A Comprehensive Guide To Spanish Adjectives
Learning Spanish adjectives at an early stage of your Spanish journey is key.
When you’re a brand-new beginner, nouns and verbs are enough to survive and get your message through. However, if you want to express yourself fully in your new language, Spanish adjectives are what you need.
Read this blog post to learn everything you need to know about Spanish adjectives at the beginner level. I’ll show you how to form them according to Spanish grammar rules. You’ll learn about the types of Spanish adjectives and how to place them in a sentence.
What Are Spanish Adjectives?
Spanish adjectives are one of the 9 parts of speech. Their role is to modify or describe nouns. They give you more information about the nouns, such as their size, color, origin, etc.
He perdido una cartera negra.
I’ve lost a black wallet.
So far so good, just like in English. What’s different then?
The main difference that you’ll notice is that Spanish adjectives must agree in gender and number with nouns. Moreover, they usually come after nouns in a sentence.
Gender and Number of Spanish Adjectives
Like Spanish nouns, all Spanish adjectives have gender and number. That’s why, at the beginning, you’ll need to watch out for some things.
When it comes to gender, there are two main endings for Spanish adjectives:
Adjectives That End in O
- alto – tall
- bajo – short
- malo – bad
Adjectives that end in o are masculine and will change the ending to a for feminine nouns
- alto – masculine
- alta – feminine
Un hombre alto
A tall man.
Una mujer alta
A tall woman.
Adjectives That End in Other Letters
- verde – green
- ágil – agile
- común – common
- popular – popular
The adjectives that end in other letters keep the same ending both for masculine and feminine nouns.
Uno hombre popular
A popular man
Una mujer popular
A popular woman
Now, let’s look at three ways in which adjectives change their ending with plural nouns.
1. For adjectives that end in a vowel, add –s to form the plural form
pobre (poor) – pobres
El hombre pobre
The poor man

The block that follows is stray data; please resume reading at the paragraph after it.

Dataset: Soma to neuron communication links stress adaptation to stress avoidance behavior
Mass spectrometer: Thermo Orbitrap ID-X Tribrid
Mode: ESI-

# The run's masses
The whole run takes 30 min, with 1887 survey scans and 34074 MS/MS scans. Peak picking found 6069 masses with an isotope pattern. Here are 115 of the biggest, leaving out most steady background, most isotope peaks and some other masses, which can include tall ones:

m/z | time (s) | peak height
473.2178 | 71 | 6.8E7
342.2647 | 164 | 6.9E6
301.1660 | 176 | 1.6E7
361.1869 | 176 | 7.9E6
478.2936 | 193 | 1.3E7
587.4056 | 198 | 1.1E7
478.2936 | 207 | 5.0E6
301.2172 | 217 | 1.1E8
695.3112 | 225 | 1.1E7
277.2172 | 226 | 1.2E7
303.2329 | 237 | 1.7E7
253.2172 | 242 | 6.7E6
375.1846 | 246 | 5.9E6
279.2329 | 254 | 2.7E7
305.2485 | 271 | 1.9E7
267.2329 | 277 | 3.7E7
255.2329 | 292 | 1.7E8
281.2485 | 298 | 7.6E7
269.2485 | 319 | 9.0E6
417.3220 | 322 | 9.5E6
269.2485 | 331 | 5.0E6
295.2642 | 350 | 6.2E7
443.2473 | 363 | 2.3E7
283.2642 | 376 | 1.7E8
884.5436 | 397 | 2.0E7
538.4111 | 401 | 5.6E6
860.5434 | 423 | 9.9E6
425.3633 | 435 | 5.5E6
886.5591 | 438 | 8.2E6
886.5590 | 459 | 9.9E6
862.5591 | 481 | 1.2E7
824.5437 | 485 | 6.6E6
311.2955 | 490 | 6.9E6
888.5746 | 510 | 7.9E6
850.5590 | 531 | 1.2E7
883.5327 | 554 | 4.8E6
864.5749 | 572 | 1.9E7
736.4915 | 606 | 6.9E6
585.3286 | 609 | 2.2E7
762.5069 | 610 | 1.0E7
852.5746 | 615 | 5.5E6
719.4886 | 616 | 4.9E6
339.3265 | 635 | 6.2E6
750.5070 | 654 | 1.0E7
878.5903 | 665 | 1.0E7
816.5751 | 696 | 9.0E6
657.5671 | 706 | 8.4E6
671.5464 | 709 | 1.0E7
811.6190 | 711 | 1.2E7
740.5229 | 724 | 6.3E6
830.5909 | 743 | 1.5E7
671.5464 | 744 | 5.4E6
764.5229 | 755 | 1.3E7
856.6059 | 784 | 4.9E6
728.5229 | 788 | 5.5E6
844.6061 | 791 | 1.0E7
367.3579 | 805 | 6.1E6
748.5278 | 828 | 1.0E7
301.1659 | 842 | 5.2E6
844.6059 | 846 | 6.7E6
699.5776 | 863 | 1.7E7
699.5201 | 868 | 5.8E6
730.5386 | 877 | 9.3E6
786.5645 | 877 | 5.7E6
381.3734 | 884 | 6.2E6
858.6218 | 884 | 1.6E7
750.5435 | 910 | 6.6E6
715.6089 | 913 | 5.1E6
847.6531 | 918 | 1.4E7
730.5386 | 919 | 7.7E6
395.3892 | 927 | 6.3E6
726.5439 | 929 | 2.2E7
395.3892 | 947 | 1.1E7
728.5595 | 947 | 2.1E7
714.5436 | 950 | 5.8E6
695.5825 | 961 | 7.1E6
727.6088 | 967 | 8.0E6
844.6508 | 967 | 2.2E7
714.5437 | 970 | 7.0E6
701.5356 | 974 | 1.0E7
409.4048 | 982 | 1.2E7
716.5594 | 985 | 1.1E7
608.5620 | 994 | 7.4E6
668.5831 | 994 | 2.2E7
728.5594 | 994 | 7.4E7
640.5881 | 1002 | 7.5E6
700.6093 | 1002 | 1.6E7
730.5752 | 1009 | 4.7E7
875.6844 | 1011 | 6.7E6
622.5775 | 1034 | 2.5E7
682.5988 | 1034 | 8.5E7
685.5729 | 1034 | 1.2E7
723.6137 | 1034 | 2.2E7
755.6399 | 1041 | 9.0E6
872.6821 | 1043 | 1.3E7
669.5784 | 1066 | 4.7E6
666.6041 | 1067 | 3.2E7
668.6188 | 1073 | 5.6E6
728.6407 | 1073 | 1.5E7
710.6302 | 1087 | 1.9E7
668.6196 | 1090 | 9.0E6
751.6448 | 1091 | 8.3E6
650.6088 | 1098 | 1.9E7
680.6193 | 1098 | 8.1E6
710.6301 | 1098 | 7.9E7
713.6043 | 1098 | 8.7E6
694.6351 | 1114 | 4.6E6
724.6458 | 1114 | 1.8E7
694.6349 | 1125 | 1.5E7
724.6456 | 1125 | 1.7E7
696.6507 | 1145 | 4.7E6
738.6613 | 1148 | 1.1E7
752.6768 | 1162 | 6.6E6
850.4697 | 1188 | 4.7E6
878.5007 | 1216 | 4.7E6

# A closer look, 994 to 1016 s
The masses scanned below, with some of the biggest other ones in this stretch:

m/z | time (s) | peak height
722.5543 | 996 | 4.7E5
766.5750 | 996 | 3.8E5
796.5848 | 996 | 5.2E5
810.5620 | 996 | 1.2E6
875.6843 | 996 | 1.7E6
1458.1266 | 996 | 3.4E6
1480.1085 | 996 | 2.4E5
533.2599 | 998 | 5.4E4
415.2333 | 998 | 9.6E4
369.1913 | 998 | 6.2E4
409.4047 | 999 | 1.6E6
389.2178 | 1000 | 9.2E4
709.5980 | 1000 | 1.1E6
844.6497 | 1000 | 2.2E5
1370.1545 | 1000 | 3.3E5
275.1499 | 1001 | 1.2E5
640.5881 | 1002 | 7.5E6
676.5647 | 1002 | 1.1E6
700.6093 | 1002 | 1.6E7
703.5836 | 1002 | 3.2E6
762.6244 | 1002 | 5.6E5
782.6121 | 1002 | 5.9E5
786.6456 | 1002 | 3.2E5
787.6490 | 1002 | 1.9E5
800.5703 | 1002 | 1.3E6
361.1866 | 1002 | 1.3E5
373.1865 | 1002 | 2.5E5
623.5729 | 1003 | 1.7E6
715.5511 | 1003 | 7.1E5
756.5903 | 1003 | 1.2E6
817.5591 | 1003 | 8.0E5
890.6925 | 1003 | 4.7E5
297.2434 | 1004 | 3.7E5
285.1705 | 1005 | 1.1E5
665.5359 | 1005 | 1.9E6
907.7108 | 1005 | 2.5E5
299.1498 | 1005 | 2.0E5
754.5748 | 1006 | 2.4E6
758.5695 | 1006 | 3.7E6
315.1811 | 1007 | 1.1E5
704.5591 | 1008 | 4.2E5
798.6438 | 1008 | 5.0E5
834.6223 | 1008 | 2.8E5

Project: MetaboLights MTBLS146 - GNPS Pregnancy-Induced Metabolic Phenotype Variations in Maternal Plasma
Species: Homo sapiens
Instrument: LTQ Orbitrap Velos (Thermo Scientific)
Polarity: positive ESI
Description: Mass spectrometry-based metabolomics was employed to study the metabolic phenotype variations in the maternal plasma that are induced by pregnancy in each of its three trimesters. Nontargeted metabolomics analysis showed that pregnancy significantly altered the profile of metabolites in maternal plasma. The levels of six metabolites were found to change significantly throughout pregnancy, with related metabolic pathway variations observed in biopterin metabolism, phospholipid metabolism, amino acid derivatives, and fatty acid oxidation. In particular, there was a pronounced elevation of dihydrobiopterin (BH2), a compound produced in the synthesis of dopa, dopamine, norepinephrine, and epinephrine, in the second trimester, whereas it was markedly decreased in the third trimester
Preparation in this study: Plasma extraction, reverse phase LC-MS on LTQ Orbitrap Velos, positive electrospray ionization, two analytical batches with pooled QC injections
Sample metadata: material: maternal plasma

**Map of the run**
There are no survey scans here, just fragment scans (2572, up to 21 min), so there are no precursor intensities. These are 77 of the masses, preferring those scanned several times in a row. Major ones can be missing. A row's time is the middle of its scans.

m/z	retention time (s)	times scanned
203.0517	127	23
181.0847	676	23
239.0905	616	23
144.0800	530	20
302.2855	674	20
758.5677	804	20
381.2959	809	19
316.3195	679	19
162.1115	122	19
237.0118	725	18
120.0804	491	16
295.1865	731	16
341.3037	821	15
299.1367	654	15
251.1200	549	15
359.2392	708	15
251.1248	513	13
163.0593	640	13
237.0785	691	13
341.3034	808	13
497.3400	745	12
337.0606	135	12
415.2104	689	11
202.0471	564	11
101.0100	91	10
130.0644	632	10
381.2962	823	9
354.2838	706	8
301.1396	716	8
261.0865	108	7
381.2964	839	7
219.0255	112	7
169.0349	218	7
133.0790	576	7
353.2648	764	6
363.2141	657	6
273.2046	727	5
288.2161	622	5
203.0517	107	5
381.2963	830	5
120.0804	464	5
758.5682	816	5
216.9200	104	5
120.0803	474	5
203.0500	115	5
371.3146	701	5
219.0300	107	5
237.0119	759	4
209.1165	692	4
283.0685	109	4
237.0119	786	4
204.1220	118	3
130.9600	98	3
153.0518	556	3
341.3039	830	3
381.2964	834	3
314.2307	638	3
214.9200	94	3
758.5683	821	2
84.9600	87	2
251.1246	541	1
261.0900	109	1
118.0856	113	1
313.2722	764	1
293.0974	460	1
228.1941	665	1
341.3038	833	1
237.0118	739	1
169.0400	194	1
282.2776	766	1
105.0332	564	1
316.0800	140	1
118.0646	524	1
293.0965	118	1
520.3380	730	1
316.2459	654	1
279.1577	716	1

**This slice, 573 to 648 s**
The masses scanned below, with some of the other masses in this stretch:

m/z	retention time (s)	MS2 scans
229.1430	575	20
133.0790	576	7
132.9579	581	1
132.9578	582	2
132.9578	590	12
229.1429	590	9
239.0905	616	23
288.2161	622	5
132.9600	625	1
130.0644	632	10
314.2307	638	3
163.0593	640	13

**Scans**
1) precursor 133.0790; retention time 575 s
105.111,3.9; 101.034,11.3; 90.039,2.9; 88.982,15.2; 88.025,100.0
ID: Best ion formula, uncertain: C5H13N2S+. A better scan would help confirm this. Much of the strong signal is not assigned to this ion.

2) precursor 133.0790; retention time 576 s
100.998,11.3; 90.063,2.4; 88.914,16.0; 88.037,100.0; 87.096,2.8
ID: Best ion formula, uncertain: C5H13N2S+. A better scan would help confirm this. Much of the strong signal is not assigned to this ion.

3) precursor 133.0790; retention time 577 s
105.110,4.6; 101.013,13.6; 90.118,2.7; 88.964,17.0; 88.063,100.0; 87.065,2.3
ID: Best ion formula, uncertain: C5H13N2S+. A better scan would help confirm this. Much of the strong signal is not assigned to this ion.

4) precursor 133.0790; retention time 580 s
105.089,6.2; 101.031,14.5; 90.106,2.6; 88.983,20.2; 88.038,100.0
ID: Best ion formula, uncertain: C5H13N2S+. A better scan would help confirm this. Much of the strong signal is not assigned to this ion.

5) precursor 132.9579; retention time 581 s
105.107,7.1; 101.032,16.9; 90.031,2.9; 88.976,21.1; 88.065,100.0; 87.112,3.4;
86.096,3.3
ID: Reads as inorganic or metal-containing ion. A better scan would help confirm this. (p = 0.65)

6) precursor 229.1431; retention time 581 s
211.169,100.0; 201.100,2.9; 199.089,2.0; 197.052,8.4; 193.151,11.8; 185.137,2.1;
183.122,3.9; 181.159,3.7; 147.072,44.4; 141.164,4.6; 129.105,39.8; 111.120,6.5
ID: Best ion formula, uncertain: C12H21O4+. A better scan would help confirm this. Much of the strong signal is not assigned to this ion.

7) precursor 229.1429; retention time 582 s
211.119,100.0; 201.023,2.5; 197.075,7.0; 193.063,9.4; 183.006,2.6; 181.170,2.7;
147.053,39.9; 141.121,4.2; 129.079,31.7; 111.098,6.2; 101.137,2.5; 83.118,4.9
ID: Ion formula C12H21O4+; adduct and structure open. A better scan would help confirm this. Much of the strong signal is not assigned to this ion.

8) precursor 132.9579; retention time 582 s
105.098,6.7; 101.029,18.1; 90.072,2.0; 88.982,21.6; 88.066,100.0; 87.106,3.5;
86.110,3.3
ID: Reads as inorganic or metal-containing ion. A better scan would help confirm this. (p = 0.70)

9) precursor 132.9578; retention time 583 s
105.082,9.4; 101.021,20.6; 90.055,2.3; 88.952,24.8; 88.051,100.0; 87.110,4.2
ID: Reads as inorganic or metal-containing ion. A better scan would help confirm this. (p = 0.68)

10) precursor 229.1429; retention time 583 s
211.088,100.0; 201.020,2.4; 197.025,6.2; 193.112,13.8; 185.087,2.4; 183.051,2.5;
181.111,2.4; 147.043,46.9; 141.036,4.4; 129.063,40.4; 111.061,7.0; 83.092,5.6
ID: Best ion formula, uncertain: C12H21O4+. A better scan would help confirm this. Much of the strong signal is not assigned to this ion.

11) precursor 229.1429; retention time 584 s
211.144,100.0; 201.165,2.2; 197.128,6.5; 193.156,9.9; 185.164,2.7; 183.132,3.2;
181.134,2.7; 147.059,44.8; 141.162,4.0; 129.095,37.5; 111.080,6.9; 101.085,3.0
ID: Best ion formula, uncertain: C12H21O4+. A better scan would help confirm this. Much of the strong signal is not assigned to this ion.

Los hombres pobres
The poor men
2. For adjectives that end in z, replace z with c and add –es.
capaz (capable) – capaces
El hombre capaz
The capable man
Los hombres capaces
The capable men
3. For adjectives that end in a consonant other than z, just add –es.
joven (young) – jovenes
El hombre joven
The young man
Los hombres jóvenes
The young men
Types of Adjectives
Now, before you learn about adjective placement, you need to know about different types of adjectives.
Spanish adjectives are divided into two groups:
- Descriptive adjectives (adjetivos calificativos)
- Limiting adjectives (adjetivos determinativos)
Let’s take a closer look at each of them.
Descriptive Spanish adjectives describe nouns and tell us about their quality: grande (big), pequeñoI (small), tonto (stupid), inteligente (intelligent), rojo (red), etc.
El hombre es alto.
The man is tall.
El río está frío.
The river is cold.
Like in any language, there are positive adjectives (guapo – beautiful, inteligente) and negative adjectives (feo, tonto).
Placement of Descriptive Adjectives
1. After the noun
Un hombre alto
A tall man
2. Around the noun; the shorter or less important adjective comes before the noun
Un típico pastel italiano
A typical Italian cake
Un viejo perro callejero
An old street dog
3. Preceding the noun (if the adjective indicates an inherent quality)
La dulce sonrisa de mi hermana
The sweet smile of my sister
La blanca nieve
The white snow
4. Before the noun (for most subjective descriptive adjectives)
El mejor caballo
The best horse
Una mala idea
A bad idea
Limiting adjectives, or determiners, specify the noun. They always come before the noun, except in two cases that I’ll mention later. They subdivide into the following 7 groups.
1. Demonstrative Spanish Adjectives
Demonstrative adjectives in Spanish indicate a specific noun or nouns. There are 12 of them in total:
- este, esta, estos, estas – this